RNA Therapeutics Institute; Graduate School of Biomedical Sciences
Genetic Phenomena | Genetics and Genomics
CRISPR-based genome editing using ribonucleoprotein complexes and synthetic single-stranded oligodeoxynucleotide (ssODN) donors can be highly effective. However, reproducibility can vary, and precise, targeted integration of longer constructs-such as green fluorescent protein tags remains challenging in many systems. Here, we describe a streamlined and optimized editing protocol for the nematode Caenorhabditis elegans We demonstrate its efficacy, flexibility, and cost-effectiveness by affinity-tagging 14 Argonaute proteins in C. elegans using ssODN donors. In addition, we describe a novel PCR-based, partially single-stranded, "hybrid" donor design that yields high efficiency editing with large (kilobase-scale) constructs. We use these hybrid donors to introduce fluorescent protein tags into multiple loci, achieving editing efficiencies that approach those previously obtained only with much shorter ssODN donors. The principals and strategies described here are likely to translate to other systems, and should allow researchers to reproducibly and efficiently obtain both long and short precision genome edits.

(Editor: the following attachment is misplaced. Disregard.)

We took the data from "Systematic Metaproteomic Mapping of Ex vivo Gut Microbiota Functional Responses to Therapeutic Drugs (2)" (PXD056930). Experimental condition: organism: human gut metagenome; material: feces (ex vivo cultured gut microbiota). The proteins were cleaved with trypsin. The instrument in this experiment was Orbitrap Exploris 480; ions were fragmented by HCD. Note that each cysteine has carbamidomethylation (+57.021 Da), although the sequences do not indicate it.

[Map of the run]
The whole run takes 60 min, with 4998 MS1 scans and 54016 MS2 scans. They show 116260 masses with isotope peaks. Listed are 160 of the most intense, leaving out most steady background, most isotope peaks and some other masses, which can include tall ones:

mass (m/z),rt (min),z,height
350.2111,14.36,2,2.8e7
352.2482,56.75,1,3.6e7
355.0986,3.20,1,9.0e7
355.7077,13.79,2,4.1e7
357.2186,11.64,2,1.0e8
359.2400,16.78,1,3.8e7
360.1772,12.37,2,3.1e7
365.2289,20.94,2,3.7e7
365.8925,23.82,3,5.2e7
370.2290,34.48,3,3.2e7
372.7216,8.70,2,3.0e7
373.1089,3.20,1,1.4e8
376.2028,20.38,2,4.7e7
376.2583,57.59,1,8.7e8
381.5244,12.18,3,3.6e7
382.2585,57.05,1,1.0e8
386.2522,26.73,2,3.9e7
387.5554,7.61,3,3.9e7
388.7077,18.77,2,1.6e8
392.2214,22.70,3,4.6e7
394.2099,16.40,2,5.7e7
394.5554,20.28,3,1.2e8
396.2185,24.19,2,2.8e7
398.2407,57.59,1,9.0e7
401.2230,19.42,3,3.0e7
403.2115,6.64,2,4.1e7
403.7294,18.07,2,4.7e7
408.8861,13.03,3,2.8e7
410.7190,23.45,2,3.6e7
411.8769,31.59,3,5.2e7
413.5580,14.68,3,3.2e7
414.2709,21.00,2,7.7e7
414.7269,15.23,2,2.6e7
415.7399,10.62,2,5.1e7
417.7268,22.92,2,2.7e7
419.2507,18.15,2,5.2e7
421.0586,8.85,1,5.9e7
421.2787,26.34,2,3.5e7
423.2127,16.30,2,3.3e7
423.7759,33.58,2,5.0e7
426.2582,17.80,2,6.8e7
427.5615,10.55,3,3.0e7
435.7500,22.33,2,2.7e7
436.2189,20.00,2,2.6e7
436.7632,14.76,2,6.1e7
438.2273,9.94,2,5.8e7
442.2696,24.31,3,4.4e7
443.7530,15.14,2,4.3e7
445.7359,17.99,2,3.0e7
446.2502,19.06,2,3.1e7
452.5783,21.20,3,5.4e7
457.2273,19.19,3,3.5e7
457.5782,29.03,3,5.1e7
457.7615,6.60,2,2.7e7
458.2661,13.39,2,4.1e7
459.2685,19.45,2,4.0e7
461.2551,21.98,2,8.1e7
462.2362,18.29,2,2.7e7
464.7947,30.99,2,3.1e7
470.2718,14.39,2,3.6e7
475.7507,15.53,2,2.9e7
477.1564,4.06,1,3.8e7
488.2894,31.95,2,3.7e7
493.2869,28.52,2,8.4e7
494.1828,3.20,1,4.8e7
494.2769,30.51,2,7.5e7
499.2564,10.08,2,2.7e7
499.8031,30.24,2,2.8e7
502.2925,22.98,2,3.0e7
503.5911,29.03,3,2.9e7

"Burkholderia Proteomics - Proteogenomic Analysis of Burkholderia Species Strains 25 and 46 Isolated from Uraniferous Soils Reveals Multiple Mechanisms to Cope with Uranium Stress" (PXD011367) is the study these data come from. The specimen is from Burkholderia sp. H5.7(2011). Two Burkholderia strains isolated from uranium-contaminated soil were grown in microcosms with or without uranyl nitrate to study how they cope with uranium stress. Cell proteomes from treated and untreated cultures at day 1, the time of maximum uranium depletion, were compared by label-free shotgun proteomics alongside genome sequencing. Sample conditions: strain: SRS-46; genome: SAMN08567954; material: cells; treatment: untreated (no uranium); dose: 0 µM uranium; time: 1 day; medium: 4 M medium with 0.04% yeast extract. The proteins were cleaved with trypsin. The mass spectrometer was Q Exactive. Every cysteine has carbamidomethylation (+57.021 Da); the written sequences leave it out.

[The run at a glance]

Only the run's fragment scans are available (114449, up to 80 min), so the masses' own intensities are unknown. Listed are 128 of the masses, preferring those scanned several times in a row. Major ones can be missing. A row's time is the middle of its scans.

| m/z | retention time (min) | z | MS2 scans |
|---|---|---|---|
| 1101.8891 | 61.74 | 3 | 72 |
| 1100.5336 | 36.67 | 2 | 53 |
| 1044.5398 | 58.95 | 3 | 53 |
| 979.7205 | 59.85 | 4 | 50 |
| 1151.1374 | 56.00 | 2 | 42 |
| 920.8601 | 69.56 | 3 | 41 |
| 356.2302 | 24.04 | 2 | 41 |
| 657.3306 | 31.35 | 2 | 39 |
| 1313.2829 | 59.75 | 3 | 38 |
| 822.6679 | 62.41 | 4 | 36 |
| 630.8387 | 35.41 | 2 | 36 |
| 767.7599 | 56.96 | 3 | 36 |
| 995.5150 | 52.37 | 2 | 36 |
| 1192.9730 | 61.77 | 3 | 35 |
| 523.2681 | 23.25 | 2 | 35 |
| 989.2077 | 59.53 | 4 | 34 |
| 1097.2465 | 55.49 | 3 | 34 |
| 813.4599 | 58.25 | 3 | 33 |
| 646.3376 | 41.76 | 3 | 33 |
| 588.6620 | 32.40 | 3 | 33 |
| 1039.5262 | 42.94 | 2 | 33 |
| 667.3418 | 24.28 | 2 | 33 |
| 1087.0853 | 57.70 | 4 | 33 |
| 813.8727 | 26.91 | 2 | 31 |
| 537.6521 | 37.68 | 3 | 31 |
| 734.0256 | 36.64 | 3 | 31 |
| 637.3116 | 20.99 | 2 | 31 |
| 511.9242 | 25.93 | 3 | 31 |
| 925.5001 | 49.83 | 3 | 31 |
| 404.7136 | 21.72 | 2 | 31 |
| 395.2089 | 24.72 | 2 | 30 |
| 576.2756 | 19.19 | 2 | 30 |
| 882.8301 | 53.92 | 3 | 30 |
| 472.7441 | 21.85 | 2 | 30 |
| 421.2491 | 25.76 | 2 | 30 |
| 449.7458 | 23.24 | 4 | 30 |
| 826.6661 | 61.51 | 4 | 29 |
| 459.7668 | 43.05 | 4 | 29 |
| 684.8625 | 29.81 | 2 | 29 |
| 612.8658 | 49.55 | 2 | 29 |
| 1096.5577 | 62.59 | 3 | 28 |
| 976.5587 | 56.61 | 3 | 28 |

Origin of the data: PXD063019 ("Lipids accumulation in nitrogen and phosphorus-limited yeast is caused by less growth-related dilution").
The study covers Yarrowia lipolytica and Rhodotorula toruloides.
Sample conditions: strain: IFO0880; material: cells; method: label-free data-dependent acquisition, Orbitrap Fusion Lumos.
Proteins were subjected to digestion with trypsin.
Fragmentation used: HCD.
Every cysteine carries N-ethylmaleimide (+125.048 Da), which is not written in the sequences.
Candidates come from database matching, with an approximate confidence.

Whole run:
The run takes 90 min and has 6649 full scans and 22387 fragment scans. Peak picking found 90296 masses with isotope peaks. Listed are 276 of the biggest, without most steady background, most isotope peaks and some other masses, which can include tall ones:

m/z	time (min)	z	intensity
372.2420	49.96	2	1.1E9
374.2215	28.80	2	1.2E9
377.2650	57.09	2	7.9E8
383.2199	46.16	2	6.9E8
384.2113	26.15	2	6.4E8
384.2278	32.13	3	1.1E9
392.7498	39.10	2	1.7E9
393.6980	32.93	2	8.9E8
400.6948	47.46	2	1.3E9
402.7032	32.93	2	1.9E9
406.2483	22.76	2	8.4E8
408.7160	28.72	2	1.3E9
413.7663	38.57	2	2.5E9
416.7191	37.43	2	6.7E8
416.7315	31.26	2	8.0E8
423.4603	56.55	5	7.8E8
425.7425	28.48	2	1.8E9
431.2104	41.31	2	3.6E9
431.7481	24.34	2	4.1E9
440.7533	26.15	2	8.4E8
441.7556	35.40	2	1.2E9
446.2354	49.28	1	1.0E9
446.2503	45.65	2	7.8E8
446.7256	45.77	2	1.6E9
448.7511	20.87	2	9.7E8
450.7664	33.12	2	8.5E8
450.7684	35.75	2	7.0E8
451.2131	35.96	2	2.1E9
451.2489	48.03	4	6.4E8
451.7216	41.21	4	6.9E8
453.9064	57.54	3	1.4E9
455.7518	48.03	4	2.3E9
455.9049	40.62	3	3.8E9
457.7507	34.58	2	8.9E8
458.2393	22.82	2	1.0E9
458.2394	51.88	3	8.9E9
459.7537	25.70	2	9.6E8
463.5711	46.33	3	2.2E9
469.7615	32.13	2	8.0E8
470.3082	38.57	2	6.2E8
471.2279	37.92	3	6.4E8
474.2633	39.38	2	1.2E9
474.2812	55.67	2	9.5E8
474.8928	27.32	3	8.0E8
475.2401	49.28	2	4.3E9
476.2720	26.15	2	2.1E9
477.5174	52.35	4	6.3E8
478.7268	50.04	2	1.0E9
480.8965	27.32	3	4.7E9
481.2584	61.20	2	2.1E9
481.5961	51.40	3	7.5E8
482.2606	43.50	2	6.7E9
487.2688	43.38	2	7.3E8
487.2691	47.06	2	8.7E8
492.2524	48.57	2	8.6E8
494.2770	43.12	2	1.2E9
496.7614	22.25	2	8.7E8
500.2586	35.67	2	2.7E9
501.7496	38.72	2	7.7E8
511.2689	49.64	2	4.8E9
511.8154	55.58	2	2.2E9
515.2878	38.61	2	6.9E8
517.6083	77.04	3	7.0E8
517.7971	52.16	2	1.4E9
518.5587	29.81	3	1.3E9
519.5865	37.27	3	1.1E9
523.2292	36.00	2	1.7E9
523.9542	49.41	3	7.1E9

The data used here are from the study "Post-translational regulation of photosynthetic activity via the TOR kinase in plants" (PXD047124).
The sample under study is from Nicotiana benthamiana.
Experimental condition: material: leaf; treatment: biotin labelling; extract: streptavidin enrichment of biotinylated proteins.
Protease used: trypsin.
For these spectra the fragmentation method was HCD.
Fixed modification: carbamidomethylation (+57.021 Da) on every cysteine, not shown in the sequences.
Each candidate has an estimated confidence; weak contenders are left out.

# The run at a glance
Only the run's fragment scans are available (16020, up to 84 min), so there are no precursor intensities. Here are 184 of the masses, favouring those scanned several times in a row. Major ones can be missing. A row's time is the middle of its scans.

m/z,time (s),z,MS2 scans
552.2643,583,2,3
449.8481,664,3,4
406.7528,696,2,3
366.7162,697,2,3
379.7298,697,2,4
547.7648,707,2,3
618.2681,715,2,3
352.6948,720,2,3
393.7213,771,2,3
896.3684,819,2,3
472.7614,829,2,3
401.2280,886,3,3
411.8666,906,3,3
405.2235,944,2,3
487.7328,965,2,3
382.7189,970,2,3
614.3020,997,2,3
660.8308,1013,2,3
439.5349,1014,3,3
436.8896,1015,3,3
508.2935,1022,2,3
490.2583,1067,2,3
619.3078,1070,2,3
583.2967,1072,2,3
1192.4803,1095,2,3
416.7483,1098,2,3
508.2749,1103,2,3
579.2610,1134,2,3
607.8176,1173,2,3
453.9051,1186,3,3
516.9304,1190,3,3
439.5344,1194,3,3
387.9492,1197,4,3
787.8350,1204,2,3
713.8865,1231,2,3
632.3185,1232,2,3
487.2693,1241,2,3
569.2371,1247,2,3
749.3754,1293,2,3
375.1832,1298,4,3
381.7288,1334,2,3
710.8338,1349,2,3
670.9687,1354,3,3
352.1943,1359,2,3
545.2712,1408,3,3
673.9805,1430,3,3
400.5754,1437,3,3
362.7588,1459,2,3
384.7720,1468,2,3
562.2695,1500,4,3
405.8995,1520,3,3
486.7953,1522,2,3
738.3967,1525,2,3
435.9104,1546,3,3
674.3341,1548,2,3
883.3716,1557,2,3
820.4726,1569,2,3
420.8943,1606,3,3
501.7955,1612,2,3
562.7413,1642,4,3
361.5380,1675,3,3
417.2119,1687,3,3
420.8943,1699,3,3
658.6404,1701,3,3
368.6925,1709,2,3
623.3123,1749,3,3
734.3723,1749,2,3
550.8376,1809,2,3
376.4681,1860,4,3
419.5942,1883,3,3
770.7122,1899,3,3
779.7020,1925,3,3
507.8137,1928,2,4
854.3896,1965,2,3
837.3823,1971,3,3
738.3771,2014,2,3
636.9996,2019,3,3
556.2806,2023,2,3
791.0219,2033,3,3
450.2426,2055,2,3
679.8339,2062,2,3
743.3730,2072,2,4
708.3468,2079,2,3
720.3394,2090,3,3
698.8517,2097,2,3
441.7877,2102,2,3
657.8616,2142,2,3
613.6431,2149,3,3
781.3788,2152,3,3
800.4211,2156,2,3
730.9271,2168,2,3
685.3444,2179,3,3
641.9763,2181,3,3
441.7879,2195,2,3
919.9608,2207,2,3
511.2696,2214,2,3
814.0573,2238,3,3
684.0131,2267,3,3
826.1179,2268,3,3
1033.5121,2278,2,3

CRISPR, HDR, WormBase, fluorescent tags
Rights and Permissions
Copyright © 2018 G. A. Dokshin et al. Available freely online through the author-supported open access option. This is an open-access article distributed under the terms of the Creative Commons Attribution 4.0 International License (http://creativecommons.org/licenses/by/4.0/), which permits unrestricted use, distribution, and reproduction in any medium, provided the original work is properly cited.
DOI of Published Version
Genetics. 2018 Nov;210(3):781-787. doi: 10.1534/genetics.118.301532. Epub 2018 Sep 13. Link to article on publisher's site
Dokshin GA, Ghanta KS, Piscopo KM, Mello CC. (2018). Robust Genome Editing with Short Single-Stranded and Long, Partially Single-Stranded DNA Donors in Caenorhabditis elegans. Open Access Articles. https://doi.org/10.1534/genetics.118.301532. Retrieved from https://escholarship.umassmed.edu/oapubs/3596
Creative Commons License
This work is licensed under a Creative Commons Attribution 4.0 License.